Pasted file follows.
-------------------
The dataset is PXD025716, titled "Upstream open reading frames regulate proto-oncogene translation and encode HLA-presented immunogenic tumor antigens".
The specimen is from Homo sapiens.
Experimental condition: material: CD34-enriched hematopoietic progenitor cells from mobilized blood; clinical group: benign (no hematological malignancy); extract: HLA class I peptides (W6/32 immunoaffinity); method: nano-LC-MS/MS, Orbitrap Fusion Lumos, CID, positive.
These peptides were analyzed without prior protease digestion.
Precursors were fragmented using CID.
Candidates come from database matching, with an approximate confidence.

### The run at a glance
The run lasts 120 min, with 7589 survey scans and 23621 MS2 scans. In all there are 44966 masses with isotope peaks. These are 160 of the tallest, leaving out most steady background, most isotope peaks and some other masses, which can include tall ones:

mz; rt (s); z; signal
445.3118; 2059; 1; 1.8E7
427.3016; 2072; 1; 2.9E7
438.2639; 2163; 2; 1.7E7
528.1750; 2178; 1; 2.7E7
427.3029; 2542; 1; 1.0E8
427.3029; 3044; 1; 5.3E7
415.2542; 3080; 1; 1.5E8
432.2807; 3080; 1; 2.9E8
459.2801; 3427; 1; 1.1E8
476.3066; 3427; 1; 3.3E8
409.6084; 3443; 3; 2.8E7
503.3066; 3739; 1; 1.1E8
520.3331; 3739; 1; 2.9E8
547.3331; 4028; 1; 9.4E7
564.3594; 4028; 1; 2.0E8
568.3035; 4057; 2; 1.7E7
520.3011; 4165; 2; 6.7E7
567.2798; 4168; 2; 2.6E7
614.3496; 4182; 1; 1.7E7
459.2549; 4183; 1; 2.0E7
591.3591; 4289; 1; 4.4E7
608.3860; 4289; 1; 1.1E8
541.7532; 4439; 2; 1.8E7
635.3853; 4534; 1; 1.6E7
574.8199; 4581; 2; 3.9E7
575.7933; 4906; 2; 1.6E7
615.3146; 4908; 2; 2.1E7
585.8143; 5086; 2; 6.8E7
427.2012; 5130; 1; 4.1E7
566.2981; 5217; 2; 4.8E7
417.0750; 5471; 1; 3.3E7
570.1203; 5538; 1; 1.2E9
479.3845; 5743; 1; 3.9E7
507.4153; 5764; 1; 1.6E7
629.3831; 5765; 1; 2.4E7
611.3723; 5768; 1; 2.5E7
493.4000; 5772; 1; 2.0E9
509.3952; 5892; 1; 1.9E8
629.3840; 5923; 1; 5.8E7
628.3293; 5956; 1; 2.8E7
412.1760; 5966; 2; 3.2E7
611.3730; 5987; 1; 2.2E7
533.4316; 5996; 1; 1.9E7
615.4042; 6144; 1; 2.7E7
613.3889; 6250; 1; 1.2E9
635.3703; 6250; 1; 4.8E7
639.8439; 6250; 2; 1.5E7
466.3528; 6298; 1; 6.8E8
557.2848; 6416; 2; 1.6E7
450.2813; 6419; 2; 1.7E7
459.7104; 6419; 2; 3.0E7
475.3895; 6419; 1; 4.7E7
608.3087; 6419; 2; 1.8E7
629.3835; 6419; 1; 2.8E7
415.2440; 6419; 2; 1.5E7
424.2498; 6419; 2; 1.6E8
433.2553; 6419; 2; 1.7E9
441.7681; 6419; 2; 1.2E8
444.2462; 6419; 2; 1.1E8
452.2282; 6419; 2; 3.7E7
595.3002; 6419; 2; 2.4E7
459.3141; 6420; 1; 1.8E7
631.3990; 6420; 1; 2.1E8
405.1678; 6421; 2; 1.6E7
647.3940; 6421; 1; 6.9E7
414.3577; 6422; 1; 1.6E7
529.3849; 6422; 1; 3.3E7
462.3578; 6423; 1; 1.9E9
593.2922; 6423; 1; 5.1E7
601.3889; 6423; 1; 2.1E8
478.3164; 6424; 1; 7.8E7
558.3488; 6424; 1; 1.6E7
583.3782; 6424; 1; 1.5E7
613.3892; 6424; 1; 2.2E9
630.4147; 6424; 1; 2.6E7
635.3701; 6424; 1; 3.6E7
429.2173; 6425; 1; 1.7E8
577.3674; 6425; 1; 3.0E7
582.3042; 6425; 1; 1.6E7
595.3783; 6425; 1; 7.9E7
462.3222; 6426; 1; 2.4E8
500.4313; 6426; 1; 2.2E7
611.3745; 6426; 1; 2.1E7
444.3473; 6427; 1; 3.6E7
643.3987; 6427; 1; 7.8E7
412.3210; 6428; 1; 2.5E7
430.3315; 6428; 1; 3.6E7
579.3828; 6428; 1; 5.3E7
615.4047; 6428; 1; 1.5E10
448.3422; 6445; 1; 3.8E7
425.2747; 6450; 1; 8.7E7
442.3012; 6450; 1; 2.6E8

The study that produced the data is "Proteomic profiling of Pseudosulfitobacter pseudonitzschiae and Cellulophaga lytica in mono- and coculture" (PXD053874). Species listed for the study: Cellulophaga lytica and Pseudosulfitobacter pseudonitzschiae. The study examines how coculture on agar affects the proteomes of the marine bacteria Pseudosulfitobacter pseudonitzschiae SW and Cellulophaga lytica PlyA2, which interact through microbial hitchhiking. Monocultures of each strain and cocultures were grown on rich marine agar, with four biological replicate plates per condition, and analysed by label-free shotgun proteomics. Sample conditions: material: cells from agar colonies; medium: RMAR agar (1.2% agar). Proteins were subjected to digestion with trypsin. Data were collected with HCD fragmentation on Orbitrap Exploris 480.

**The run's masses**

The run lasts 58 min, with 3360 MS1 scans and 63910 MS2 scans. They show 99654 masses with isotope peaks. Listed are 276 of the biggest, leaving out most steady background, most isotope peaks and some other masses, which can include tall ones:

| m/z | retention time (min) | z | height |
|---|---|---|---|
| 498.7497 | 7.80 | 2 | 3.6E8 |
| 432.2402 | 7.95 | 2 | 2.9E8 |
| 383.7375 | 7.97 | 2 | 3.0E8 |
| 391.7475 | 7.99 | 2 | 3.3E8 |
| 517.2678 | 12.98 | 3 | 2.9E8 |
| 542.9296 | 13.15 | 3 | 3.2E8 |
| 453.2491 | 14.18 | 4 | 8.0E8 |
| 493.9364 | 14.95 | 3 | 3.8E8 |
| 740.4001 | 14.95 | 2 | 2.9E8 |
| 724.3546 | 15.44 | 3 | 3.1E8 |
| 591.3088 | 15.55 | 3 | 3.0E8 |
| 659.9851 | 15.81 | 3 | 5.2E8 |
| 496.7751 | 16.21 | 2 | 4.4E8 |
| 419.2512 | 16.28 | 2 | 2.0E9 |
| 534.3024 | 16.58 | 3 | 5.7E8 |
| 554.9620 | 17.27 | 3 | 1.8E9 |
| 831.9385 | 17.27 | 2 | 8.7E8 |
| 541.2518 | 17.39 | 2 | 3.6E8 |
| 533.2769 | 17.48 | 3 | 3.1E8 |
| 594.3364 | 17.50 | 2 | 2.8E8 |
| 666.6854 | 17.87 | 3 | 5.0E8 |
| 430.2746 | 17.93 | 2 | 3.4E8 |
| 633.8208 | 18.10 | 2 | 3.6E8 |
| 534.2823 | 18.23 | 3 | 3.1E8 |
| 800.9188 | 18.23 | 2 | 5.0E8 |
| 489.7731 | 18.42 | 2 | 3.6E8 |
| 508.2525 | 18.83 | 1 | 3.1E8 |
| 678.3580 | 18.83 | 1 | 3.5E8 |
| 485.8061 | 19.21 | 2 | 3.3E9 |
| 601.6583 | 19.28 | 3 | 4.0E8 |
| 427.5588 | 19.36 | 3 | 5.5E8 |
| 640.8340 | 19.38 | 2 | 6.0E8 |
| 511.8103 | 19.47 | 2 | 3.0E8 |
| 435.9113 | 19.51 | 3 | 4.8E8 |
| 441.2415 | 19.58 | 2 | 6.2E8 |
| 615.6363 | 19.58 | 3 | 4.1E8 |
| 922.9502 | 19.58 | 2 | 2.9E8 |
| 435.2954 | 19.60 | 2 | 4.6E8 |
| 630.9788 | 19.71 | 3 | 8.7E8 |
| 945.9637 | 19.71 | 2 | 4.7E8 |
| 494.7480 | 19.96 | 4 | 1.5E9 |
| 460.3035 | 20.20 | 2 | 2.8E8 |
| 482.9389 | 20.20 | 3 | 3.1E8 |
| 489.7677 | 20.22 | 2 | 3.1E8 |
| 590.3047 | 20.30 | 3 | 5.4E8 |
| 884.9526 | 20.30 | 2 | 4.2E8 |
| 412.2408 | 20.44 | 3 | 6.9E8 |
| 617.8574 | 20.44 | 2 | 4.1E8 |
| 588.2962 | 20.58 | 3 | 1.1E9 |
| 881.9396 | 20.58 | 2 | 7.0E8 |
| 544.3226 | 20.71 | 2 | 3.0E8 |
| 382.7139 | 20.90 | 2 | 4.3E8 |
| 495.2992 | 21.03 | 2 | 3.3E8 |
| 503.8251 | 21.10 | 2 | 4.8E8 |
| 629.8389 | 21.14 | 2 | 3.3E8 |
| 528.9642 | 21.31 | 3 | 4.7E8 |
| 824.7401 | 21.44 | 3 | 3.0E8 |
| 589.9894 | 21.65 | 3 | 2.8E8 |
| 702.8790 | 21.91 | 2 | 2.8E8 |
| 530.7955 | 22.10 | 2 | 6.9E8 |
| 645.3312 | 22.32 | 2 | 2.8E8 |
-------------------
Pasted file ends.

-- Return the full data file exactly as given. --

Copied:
The dataset is PXD025716, titled "Upstream open reading frames regulate proto-oncogene translation and encode HLA-presented immunogenic tumor antigens".
The specimen is from Homo sapiens.
Experimental condition: material: CD34-enriched hematopoietic progenitor cells from mobilized blood; clinical group: benign (no hematological malignancy); extract: HLA class I peptides (W6/32 immunoaffinity); method: nano-LC-MS/MS, Orbitrap Fusion Lumos, CID, positive.
These peptides were analyzed without prior protease digestion.
Precursors were fragmented using CID.
Candidates come from database matching, with an approximate confidence.

### The run at a glance
The run lasts 120 min, with 7589 survey scans and 23621 MS2 scans. In all there are 44966 masses with isotope peaks. These are 160 of the tallest, leaving out most steady background, most isotope peaks and some other masses, which can include tall ones:

mz; rt (s); z; signal
445.3118; 2059; 1; 1.8E7
427.3016; 2072; 1; 2.9E7
438.2639; 2163; 2; 1.7E7
528.1750; 2178; 1; 2.7E7
427.3029; 2542; 1; 1.0E8
427.3029; 3044; 1; 5.3E7
415.2542; 3080; 1; 1.5E8
432.2807; 3080; 1; 2.9E8
459.2801; 3427; 1; 1.1E8
476.3066; 3427; 1; 3.3E8
409.6084; 3443; 3; 2.8E7
503.3066; 3739; 1; 1.1E8
520.3331; 3739; 1; 2.9E8
547.3331; 4028; 1; 9.4E7
564.3594; 4028; 1; 2.0E8
568.3035; 4057; 2; 1.7E7
520.3011; 4165; 2; 6.7E7
567.2798; 4168; 2; 2.6E7
614.3496; 4182; 1; 1.7E7
459.2549; 4183; 1; 2.0E7
591.3591; 4289; 1; 4.4E7
608.3860; 4289; 1; 1.1E8
541.7532; 4439; 2; 1.8E7
635.3853; 4534; 1; 1.6E7
574.8199; 4581; 2; 3.9E7
575.7933; 4906; 2; 1.6E7
615.3146; 4908; 2; 2.1E7
585.8143; 5086; 2; 6.8E7
427.2012; 5130; 1; 4.1E7
566.2981; 5217; 2; 4.8E7
417.0750; 5471; 1; 3.3E7
570.1203; 5538; 1; 1.2E9
479.3845; 5743; 1; 3.9E7
507.4153; 5764; 1; 1.6E7
629.3831; 5765; 1; 2.4E7
611.3723; 5768; 1; 2.5E7
493.4000; 5772; 1; 2.0E9
509.3952; 5892; 1; 1.9E8
629.3840; 5923; 1; 5.8E7
628.3293; 5956; 1; 2.8E7
412.1760; 5966; 2; 3.2E7
611.3730; 5987; 1; 2.2E7
533.4316; 5996; 1; 1.9E7
615.4042; 6144; 1; 2.7E7
613.3889; 6250; 1; 1.2E9
635.3703; 6250; 1; 4.8E7
639.8439; 6250; 2; 1.5E7
466.3528; 6298; 1; 6.8E8
557.2848; 6416; 2; 1.6E7
450.2813; 6419; 2; 1.7E7
459.7104; 6419; 2; 3.0E7
475.3895; 6419; 1; 4.7E7
608.3087; 6419; 2; 1.8E7
629.3835; 6419; 1; 2.8E7
415.2440; 6419; 2; 1.5E7
424.2498; 6419; 2; 1.6E8
433.2553; 6419; 2; 1.7E9
441.7681; 6419; 2; 1.2E8
444.2462; 6419; 2; 1.1E8
452.2282; 6419; 2; 3.7E7
595.3002; 6419; 2; 2.4E7
459.3141; 6420; 1; 1.8E7
631.3990; 6420; 1; 2.1E8
405.1678; 6421; 2; 1.6E7
647.3940; 6421; 1; 6.9E7
414.3577; 6422; 1; 1.6E7
529.3849; 6422; 1; 3.3E7
462.3578; 6423; 1; 1.9E9
593.2922; 6423; 1; 5.1E7
601.3889; 6423; 1; 2.1E8
478.3164; 6424; 1; 7.8E7
558.3488; 6424; 1; 1.6E7
583.3782; 6424; 1; 1.5E7
613.3892; 6424; 1; 2.2E9
630.4147; 6424; 1; 2.6E7
635.3701; 6424; 1; 3.6E7
429.2173; 6425; 1; 1.7E8
577.3674; 6425; 1; 3.0E7
582.3042; 6425; 1; 1.6E7
595.3783; 6425; 1; 7.9E7
462.3222; 6426; 1; 2.4E8
500.4313; 6426; 1; 2.2E7
611.3745; 6426; 1; 2.1E7
444.3473; 6427; 1; 3.6E7
643.3987; 6427; 1; 7.8E7
412.3210; 6428; 1; 2.5E7
430.3315; 6428; 1; 3.6E7
579.3828; 6428; 1; 5.3E7
615.4047; 6428; 1; 1.5E10
448.3422; 6445; 1; 3.8E7
425.2747; 6450; 1; 8.7E7
442.3012; 6450; 1; 2.6E8

The study that produced the data is "Proteomic profiling of Pseudosulfitobacter pseudonitzschiae and Cellulophaga lytica in mono- and coculture" (PXD053874). Species listed for the study: Cellulophaga lytica and Pseudosulfitobacter pseudonitzschiae. The study examines how coculture on agar affects the proteomes of the marine bacteria Pseudosulfitobacter pseudonitzschiae SW and Cellulophaga lytica PlyA2, which interact through microbial hitchhiking. Monocultures of each strain and cocultures were grown on rich marine agar, with four biological replicate plates per condition, and analysed by label-free shotgun proteomics. Sample conditions: material: cells from agar colonies; medium: RMAR agar (1.2% agar). Proteins were subjected to digestion with trypsin. Data were collected with HCD fragmentation on Orbitrap Exploris 480.

**The run's masses**

The run lasts 58 min, with 3360 MS1 scans and 63910 MS2 scans. They show 99654 masses with isotope peaks. Listed are 276 of the biggest, leaving out most steady background, most isotope peaks and some other masses, which can include tall ones:

| m/z | retention time (min) | z | height |
|---|---|---|---|
| 498.7497 | 7.80 | 2 | 3.6E8 |
| 432.2402 | 7.95 | 2 | 2.9E8 |
| 383.7375 | 7.97 | 2 | 3.0E8 |
| 391.7475 | 7.99 | 2 | 3.3E8 |
| 517.2678 | 12.98 | 3 | 2.9E8 |
| 542.9296 | 13.15 | 3 | 3.2E8 |
| 453.2491 | 14.18 | 4 | 8.0E8 |
| 493.9364 | 14.95 | 3 | 3.8E8 |
| 740.4001 | 14.95 | 2 | 2.9E8 |
| 724.3546 | 15.44 | 3 | 3.1E8 |
| 591.3088 | 15.55 | 3 | 3.0E8 |
| 659.9851 | 15.81 | 3 | 5.2E8 |
| 496.7751 | 16.21 | 2 | 4.4E8 |
| 419.2512 | 16.28 | 2 | 2.0E9 |
| 534.3024 | 16.58 | 3 | 5.7E8 |
| 554.9620 | 17.27 | 3 | 1.8E9 |
| 831.9385 | 17.27 | 2 | 8.7E8 |
| 541.2518 | 17.39 | 2 | 3.6E8 |
| 533.2769 | 17.48 | 3 | 3.1E8 |
| 594.3364 | 17.50 | 2 | 2.8E8 |
| 666.6854 | 17.87 | 3 | 5.0E8 |
| 430.2746 | 17.93 | 2 | 3.4E8 |
| 633.8208 | 18.10 | 2 | 3.6E8 |
| 534.2823 | 18.23 | 3 | 3.1E8 |
| 800.9188 | 18.23 | 2 | 5.0E8 |
| 489.7731 | 18.42 | 2 | 3.6E8 |
| 508.2525 | 18.83 | 1 | 3.1E8 |
| 678.3580 | 18.83 | 1 | 3.5E8 |
| 485.8061 | 19.21 | 2 | 3.3E9 |
| 601.6583 | 19.28 | 3 | 4.0E8 |
| 427.5588 | 19.36 | 3 | 5.5E8 |
| 640.8340 | 19.38 | 2 | 6.0E8 |
| 511.8103 | 19.47 | 2 | 3.0E8 |
| 435.9113 | 19.51 | 3 | 4.8E8 |
| 441.2415 | 19.58 | 2 | 6.2E8 |
| 615.6363 | 19.58 | 3 | 4.1E8 |
| 922.9502 | 19.58 | 2 | 2.9E8 |
| 435.2954 | 19.60 | 2 | 4.6E8 |
| 630.9788 | 19.71 | 3 | 8.7E8 |
| 945.9637 | 19.71 | 2 | 4.7E8 |
| 494.7480 | 19.96 | 4 | 1.5E9 |
| 460.3035 | 20.20 | 2 | 2.8E8 |
| 482.9389 | 20.20 | 3 | 3.1E8 |
| 489.7677 | 20.22 | 2 | 3.1E8 |
| 590.3047 | 20.30 | 3 | 5.4E8 |
| 884.9526 | 20.30 | 2 | 4.2E8 |
| 412.2408 | 20.44 | 3 | 6.9E8 |
| 617.8574 | 20.44 | 2 | 4.1E8 |
| 588.2962 | 20.58 | 3 | 1.1E9 |
| 881.9396 | 20.58 | 2 | 7.0E8 |
| 544.3226 | 20.71 | 2 | 3.0E8 |
| 382.7139 | 20.90 | 2 | 4.3E8 |
| 495.2992 | 21.03 | 2 | 3.3E8 |
| 503.8251 | 21.10 | 2 | 4.8E8 |
| 629.8389 | 21.14 | 2 | 3.3E8 |
| 528.9642 | 21.31 | 3 | 4.7E8 |
| 824.7401 | 21.44 | 3 | 3.0E8 |
| 589.9894 | 21.65 | 3 | 2.8E8 |
| 702.8790 | 21.91 | 2 | 2.8E8 |
| 530.7955 | 22.10 | 2 | 6.9E8 |
| 645.3312 | 22.32 | 2 | 2.8E8 |